Production ag. Annually, over 2,850 livestock producers increase their knowledge of animal care and stewardship through Beef and Pork Quality Assurance training. About 160 Nebraska dairies increased their knowledge of animal care and practices to ensure food safety, quality and value of milk produced in the state. And over 1,000 farmers attended Crop Field Days, 200 sheep and goat producers were certified in proper healthcare techniques, and 60 fruit and vegetable growers were trained on the latest Food Safety Modernization Act guidelines.

Consumers and food service. Over 42,000 Nebraska youth and adults made changes or reinforced knowledge of food safety practices. Also, 1,806 food service staff participated in food safety training to become a ServSafe manager or ServSafe food handler.

"Barf Bucket" training, a nationally recognized program, trained 434 childcare centers and home providers to prevent spread of norovirus infection.

Furthermore, more than 216,000 accessed web materials to learn about food labeling and reducing food waste, and 200 consumers attended home canning classes.

Food processing. Training and certifications were provided to the food processing industry to support them in meeting regulatory standards, improving food quality and ensuring food safety.

This included 126 professionals in all food sectors qualifying for certification in five programs:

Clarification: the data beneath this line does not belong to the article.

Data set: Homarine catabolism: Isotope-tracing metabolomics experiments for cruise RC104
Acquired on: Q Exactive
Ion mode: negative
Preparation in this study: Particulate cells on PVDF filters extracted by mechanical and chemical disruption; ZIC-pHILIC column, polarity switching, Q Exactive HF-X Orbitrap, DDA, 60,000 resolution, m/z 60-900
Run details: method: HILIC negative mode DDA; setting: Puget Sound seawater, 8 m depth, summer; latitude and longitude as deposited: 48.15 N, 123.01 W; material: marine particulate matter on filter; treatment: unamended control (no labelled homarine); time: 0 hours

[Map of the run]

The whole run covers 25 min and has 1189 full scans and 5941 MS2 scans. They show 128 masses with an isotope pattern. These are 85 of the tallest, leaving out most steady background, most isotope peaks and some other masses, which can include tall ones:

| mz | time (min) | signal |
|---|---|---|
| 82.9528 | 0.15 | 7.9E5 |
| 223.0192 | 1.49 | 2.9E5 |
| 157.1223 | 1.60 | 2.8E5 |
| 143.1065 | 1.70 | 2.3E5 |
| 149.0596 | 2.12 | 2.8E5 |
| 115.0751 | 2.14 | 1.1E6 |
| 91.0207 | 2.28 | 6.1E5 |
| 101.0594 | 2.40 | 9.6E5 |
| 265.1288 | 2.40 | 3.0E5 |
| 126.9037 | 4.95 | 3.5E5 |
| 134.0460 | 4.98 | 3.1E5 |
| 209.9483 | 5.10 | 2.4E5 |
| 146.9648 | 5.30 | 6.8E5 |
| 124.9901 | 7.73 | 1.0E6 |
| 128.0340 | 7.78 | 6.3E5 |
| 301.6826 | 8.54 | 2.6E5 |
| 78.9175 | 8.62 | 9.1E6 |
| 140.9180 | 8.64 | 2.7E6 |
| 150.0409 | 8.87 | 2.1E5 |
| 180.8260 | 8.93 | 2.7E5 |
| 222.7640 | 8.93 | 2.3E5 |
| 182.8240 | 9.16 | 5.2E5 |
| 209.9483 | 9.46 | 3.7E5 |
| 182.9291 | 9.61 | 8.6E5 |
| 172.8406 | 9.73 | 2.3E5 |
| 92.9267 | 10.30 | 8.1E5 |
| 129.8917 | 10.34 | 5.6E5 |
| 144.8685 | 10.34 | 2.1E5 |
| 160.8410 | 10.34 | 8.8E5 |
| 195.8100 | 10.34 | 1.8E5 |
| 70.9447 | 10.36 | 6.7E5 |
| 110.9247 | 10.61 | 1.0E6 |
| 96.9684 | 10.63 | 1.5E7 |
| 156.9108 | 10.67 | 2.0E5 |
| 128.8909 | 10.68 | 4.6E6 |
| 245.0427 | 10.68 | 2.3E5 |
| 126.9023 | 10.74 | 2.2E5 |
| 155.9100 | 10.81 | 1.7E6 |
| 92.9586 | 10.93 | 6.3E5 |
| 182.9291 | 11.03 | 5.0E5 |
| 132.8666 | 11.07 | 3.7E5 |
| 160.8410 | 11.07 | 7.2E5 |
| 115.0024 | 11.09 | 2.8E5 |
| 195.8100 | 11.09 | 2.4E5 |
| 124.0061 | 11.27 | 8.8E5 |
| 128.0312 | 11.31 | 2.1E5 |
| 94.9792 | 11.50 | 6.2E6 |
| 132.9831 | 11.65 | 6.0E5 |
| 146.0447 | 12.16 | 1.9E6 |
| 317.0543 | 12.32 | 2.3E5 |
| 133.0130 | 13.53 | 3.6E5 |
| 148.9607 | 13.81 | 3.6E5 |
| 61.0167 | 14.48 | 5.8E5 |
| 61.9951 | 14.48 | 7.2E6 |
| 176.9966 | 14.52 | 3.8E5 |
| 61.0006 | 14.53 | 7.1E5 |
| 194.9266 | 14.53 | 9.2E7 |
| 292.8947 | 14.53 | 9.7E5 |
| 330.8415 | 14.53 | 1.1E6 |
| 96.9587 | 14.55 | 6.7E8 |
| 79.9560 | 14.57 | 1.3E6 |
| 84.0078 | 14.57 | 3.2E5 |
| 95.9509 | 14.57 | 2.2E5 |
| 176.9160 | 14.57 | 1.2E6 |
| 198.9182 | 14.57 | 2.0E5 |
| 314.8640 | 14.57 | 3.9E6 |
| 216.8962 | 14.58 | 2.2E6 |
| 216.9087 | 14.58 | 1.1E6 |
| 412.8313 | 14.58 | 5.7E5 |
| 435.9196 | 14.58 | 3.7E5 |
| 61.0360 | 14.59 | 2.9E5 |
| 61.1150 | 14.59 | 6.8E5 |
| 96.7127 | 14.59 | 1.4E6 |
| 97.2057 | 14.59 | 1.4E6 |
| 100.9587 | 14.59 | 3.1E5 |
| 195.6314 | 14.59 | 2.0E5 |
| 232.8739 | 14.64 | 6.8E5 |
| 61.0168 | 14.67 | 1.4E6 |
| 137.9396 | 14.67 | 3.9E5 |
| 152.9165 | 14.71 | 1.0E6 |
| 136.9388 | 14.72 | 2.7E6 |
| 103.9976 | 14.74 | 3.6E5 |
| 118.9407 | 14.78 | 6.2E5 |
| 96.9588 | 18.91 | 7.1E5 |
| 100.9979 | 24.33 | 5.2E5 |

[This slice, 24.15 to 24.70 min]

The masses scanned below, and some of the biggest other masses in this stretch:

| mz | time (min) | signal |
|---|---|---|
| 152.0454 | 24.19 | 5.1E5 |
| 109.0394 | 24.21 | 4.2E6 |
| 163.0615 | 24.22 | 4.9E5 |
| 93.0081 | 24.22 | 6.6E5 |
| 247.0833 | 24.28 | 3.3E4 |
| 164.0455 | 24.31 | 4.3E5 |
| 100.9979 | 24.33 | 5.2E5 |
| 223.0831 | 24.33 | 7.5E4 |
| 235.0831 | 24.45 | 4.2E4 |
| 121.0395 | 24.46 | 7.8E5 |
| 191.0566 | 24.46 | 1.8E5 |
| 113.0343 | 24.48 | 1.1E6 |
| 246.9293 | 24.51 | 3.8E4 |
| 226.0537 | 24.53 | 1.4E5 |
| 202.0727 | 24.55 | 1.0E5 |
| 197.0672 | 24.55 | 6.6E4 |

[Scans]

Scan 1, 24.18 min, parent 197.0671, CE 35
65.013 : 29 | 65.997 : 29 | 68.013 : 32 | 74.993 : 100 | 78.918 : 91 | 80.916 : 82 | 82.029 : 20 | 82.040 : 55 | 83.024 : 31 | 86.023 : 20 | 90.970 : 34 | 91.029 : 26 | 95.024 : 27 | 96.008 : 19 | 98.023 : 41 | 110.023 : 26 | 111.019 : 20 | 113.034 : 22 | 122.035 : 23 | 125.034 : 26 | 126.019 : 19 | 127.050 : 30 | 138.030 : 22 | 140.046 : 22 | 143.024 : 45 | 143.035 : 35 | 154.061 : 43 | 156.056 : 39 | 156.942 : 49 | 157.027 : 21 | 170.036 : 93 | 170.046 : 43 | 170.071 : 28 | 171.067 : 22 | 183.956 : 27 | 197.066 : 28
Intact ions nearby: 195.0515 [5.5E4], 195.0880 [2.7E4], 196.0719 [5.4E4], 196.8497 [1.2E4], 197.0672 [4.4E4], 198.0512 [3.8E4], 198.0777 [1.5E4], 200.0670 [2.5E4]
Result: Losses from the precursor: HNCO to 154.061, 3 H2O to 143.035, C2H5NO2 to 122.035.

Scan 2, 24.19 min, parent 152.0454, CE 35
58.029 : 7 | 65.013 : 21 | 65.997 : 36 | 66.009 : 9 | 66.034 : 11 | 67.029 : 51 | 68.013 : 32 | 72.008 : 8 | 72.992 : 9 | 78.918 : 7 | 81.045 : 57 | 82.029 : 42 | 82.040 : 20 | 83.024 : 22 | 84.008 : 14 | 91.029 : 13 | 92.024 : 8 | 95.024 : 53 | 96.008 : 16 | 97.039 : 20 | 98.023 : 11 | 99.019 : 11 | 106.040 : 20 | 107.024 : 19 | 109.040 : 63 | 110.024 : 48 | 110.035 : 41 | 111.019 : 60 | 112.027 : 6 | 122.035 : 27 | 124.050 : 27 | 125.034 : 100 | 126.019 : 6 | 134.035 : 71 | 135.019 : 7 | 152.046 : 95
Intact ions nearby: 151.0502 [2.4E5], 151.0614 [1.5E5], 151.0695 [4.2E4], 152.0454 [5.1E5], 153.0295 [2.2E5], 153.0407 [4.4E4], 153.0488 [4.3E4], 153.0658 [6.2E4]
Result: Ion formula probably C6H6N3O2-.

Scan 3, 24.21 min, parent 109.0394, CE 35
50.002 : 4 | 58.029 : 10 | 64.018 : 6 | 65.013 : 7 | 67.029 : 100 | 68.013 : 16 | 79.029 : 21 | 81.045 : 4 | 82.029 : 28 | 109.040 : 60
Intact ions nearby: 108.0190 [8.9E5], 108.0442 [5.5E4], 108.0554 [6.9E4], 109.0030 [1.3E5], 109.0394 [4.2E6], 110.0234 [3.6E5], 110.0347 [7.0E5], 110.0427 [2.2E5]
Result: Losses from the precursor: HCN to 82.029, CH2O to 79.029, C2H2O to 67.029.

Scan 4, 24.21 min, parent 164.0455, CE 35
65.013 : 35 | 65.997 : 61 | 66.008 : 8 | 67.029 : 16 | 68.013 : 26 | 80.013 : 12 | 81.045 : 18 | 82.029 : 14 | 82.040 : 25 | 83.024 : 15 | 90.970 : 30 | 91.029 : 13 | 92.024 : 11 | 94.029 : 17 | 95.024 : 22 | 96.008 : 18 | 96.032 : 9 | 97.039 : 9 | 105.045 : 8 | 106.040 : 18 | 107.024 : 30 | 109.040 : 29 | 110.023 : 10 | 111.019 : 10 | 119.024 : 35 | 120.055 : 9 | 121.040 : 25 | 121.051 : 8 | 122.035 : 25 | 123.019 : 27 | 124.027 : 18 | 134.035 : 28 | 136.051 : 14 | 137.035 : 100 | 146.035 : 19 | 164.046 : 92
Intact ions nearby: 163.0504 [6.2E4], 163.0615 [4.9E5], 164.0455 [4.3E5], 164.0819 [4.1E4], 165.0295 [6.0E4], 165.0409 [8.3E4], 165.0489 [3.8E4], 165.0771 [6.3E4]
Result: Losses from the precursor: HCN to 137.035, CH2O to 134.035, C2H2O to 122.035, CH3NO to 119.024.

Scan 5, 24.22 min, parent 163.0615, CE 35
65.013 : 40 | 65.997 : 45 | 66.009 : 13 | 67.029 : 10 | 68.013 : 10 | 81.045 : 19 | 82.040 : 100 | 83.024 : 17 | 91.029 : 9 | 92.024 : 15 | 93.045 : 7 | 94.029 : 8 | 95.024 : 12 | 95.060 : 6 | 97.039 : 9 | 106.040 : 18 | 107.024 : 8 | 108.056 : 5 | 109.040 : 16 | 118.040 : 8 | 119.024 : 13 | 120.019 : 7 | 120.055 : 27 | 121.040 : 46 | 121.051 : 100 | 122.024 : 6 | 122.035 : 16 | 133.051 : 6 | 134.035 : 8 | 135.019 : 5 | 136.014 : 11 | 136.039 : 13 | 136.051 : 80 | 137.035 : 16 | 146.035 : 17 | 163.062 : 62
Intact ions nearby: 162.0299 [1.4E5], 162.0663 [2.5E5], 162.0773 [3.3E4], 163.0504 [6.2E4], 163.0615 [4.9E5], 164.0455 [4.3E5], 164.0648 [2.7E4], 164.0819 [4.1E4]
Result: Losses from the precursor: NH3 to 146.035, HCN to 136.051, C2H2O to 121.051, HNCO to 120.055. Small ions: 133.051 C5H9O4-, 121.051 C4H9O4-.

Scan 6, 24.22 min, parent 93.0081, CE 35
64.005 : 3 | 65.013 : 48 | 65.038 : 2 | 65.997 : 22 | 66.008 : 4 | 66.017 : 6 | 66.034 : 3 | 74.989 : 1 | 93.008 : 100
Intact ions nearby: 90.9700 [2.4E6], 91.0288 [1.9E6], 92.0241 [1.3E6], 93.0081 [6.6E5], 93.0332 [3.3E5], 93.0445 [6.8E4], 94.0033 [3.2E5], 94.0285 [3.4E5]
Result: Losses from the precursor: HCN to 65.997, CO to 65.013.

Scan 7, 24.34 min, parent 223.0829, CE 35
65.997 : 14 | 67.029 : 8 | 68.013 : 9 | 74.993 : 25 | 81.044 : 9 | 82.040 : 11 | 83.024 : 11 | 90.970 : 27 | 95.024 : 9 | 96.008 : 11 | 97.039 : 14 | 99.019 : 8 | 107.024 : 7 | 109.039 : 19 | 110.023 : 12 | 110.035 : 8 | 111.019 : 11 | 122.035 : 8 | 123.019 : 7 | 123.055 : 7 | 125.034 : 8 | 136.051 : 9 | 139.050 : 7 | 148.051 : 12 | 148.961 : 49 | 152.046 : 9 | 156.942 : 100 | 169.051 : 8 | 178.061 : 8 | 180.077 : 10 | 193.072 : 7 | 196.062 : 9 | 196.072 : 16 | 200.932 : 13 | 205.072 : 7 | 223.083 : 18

Better Process School and Acidified Better Process School
 Food Safety Preventive Controls Alliance
 Food Microbiology Workshop
 Food Processing Management Certificate

Because of Nebraska Extension's ag (food) literacy efforts, Nebraskans have increased consumer confidence and make informed, science-based decisions about their practices and choices toward food that benefits their health, and the economic vitality of the state and future generations.

Content for this article was provided by Nebraska Extension 2017 Impact Report on "Increasing Consumer Confidence in Food."

Each year, Nebraska Extension produces impact reports that showcase the work we are doing on behalf of Nebraskans throughout the state. To check out each of our programs to see how we are impacting areas where you have concerns, go to extension.unl.edu/impact.

Behnken, LEAD 15, lives near Bennington with husband Craig (LEAD 21) and their two sons, Walker and Carter. Tracy's brother and mother continue to own and operate the family's registered Holstein dairy farm where she grew up. Behnken serves as a Nebraska Extension 4-H Youth Development educator and unit leader in Washington County. Working in Extension over the past 30 years, she continues to focus on her passion of ag literacy. As part of her focus, Behnken is a member of the Nebraska Extension Consumer Confidence in Food Issue Team, where she provides leadership with ag literacy festivals across the state.